Sunday, June 27, 2010

Looking For My Worst Cardinals Team - Part 5

Up to this point, the Cardinals' teams we've looked at have been good enough at some aspect of the game I've been inclined to count them out of the running. These last four teams, however, were in the bottom half of the league in both runs scored and runs prevented, so I imagine their cases will be a lot stronger.


Record: 76-86 (.469), outscored 633-578, -55 run differential
Pythagorean Record: 74-88 (.457)

Offensive Notes: Scored 578 runs (11th out of 12), 9 players (3 starters, 6 reserves) with OPS+ > 100.

This Cardinals team wasn't completely terrible at hitting. They were 4th in hits and batting average (though the team average was .249, 1988 was a pitchers' year), 6th in triples and OBP (again, just .309), 1st in stolen bases (234). The problem was a lack of power. When the Herzog Cardinals were good, they usually had at least one real power bat, say Jack Clark or George Hendrick, maybe Keith Hernandez. The latter two were long gone, and the ownership dithered around on making Clark a fair offer so long, he eventually signed elsewhere. The team was 11th in doubles, and 12th in HRs. They were dead last in slugging (.337). Even when they could get guys on base - which at a .309 clip, wasn't that often - they couldn't drive them in.

A word about all the above-average hitters. Most of them were non-factors. John Morris and Rod Booker had 39 plate appearances (PAs) apiece. Steve Lake had just 59 as the 3rd catcher. Tom Herr was traded midway through April for Tom Brunansky. Bob Horner (.703, 102 in 247 PAs) was the starting first baseman into early June, when he hurt his shoulder and missed the remainder of the year. Pedro Guerrero (.787, 125 in 176 Pas), his replacement, didn't arrive until a mid-August trade. That leaves Willie McGee (.701, 101), Brunansky (.773, 121), and Jose Oquendo (.700, 102), as the only three above average hitters who were available the majority of the season.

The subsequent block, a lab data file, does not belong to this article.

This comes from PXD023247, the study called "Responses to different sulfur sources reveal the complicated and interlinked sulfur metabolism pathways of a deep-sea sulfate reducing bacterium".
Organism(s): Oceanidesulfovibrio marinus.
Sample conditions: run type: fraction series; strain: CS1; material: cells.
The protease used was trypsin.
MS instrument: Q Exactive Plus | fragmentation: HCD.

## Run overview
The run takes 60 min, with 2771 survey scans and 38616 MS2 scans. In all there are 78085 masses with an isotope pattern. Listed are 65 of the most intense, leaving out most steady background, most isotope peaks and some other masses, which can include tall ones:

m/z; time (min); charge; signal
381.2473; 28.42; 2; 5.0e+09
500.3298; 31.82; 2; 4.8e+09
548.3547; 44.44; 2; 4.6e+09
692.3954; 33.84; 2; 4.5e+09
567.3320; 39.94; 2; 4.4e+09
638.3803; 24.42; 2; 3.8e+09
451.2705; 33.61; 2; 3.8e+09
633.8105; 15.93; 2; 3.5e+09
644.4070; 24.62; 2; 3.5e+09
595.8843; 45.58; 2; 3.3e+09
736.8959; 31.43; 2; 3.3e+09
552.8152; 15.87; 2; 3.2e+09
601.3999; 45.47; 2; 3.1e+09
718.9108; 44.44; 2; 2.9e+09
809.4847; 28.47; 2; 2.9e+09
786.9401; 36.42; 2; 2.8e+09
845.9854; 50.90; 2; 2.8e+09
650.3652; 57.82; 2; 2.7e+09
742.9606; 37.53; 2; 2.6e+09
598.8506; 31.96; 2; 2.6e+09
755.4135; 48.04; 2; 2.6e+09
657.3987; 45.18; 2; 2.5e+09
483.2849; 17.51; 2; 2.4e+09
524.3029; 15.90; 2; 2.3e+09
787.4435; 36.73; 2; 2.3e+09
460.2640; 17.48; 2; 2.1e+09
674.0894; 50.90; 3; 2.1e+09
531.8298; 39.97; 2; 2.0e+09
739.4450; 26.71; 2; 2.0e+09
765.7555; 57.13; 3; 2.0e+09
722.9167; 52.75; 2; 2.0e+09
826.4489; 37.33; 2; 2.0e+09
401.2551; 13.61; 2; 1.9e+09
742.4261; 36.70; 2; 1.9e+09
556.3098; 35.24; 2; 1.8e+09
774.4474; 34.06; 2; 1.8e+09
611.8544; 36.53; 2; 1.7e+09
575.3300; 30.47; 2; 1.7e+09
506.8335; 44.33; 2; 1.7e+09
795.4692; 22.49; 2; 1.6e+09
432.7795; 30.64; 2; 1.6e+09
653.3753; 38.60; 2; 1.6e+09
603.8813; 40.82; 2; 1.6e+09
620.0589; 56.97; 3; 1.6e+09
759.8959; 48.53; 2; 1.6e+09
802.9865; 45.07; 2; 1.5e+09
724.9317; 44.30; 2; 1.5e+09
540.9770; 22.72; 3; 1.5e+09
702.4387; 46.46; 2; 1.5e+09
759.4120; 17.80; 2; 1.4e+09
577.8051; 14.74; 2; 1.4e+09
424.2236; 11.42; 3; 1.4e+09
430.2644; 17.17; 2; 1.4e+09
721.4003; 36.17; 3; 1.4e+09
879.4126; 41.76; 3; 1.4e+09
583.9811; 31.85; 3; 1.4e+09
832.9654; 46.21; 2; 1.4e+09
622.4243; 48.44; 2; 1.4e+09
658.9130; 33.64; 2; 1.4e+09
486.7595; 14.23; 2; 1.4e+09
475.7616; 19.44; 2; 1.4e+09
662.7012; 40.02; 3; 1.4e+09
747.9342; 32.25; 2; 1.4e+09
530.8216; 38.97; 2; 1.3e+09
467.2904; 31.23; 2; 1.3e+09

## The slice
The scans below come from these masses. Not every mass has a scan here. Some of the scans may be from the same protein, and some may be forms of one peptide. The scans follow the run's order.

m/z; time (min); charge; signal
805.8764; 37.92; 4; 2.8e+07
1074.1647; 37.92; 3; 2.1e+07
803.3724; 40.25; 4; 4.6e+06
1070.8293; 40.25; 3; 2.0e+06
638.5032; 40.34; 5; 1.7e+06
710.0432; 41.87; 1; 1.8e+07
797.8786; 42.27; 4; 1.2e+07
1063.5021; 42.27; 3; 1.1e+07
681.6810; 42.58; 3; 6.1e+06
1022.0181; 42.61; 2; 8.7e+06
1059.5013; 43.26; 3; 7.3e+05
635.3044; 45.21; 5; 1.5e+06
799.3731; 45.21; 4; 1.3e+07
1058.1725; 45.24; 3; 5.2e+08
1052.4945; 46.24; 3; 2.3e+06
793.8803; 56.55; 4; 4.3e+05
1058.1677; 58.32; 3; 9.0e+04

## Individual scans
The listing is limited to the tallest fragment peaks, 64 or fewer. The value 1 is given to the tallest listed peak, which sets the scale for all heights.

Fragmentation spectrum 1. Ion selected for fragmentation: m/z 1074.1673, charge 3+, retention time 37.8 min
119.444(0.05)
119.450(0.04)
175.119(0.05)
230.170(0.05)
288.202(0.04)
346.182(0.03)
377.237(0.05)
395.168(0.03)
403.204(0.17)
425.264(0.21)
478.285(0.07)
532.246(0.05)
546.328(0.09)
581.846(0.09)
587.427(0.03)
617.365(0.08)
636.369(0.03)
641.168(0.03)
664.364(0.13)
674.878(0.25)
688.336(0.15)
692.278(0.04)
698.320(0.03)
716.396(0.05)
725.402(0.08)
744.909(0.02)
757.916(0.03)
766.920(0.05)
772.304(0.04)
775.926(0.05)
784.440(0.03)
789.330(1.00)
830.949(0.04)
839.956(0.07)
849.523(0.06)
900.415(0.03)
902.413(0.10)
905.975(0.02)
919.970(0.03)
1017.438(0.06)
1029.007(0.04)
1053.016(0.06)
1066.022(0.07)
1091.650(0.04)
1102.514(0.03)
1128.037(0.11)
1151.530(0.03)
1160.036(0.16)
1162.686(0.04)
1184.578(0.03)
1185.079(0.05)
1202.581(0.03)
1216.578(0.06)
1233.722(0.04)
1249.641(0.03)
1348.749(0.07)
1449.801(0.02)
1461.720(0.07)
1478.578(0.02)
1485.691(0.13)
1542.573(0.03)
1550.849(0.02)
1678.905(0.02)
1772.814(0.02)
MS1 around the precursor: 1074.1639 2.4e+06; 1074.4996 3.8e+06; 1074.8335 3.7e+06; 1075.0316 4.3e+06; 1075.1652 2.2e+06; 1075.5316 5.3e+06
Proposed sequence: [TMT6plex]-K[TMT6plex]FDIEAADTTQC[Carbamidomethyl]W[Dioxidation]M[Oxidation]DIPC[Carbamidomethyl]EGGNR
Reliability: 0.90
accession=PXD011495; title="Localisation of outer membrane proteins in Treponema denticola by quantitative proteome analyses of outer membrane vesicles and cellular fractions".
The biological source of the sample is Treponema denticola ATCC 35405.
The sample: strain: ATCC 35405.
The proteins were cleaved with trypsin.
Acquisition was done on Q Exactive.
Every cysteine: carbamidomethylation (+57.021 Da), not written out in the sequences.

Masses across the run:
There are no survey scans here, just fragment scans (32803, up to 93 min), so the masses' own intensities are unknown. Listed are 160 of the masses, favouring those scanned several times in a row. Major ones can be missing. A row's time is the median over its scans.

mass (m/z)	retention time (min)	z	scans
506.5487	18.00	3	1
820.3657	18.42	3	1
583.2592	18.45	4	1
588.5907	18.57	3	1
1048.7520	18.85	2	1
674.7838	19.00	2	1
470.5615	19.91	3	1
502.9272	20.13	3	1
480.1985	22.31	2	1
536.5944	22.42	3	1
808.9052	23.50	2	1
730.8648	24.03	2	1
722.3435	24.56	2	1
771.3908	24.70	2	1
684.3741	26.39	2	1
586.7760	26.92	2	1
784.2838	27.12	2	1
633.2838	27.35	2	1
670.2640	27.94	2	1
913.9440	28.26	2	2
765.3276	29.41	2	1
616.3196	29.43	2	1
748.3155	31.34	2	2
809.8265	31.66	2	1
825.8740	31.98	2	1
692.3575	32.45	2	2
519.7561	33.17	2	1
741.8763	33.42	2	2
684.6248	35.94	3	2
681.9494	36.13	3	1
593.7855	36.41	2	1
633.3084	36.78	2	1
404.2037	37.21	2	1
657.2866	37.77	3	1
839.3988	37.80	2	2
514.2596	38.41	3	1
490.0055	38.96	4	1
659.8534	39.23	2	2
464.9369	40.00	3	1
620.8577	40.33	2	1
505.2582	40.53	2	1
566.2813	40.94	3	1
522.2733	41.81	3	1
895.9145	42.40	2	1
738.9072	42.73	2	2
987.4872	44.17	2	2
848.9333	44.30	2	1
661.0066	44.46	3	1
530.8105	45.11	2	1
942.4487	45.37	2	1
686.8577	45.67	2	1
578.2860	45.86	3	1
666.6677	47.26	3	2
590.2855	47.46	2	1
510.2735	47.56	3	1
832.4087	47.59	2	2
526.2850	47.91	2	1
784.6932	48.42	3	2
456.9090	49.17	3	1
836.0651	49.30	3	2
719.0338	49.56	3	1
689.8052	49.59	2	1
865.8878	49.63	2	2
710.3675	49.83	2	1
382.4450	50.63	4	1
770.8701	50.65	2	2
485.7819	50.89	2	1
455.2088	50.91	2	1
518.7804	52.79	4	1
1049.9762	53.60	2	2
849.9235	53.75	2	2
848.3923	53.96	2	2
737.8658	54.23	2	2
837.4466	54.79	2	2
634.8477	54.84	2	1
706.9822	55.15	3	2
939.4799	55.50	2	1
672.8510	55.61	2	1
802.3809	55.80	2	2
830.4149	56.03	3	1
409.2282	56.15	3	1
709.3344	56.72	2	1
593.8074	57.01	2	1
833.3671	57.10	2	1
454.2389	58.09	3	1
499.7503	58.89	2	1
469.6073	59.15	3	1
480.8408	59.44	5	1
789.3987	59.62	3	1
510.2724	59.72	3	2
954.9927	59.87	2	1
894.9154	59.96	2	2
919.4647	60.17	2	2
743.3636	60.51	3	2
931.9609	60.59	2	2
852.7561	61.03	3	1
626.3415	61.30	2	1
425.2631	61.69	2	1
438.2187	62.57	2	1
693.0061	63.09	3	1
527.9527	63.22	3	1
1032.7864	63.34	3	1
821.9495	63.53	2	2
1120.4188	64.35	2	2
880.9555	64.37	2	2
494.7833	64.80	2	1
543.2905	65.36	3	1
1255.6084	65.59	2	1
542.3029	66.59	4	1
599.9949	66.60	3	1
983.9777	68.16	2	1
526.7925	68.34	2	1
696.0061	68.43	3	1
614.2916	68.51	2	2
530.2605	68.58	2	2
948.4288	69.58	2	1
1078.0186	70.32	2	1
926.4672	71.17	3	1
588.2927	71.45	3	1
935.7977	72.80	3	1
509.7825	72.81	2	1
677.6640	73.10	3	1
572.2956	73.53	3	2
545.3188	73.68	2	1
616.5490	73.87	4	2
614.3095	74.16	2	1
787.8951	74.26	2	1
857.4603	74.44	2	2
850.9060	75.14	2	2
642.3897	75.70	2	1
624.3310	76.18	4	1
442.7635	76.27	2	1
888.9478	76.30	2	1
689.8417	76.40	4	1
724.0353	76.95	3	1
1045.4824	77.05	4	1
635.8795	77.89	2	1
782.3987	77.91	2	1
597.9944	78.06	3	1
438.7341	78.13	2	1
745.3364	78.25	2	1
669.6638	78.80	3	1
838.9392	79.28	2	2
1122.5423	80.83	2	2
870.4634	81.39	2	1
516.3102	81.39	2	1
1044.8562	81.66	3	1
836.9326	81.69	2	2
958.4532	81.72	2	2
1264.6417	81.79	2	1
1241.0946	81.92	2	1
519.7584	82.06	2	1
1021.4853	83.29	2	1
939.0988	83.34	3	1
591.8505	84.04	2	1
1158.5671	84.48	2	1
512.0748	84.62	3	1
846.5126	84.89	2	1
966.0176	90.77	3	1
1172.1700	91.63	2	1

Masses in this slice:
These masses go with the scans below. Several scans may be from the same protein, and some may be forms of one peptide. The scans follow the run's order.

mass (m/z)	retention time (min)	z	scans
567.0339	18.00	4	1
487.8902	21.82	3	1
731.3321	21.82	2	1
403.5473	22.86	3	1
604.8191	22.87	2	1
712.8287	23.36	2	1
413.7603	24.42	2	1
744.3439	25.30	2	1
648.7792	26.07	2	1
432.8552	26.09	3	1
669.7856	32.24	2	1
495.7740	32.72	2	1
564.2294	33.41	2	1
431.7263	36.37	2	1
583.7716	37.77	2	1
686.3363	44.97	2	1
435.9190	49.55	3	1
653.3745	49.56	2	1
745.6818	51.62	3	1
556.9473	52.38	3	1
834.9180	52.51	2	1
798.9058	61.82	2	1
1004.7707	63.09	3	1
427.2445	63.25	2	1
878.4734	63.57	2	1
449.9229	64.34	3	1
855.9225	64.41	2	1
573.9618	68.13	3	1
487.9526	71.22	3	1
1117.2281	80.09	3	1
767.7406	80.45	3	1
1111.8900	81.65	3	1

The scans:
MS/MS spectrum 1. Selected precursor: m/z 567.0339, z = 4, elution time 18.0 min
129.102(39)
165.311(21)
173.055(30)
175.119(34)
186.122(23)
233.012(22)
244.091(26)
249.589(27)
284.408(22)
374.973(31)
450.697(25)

There were some semi-useful hitters. Ozzie Smith had a .686 OPS (98), and Tony Pena a .680 (94) behind the plate. But Terry Pendleton, Vince Coleman, and Tom Pagnozzi (second on the team in PAs among non-starters) were all below .655 in OPS. Guerrero and Brunansky were the only hitters with a slugging above .400, and Pedro, Ozzie, and Oquendo the only ones with an OBP of .350 or better (Brunansky had a .345, and Horner a .348 before his injury). The Cardinals simply couldn't muster enough good bats to fill a lineup, or even half a lineup, on most days.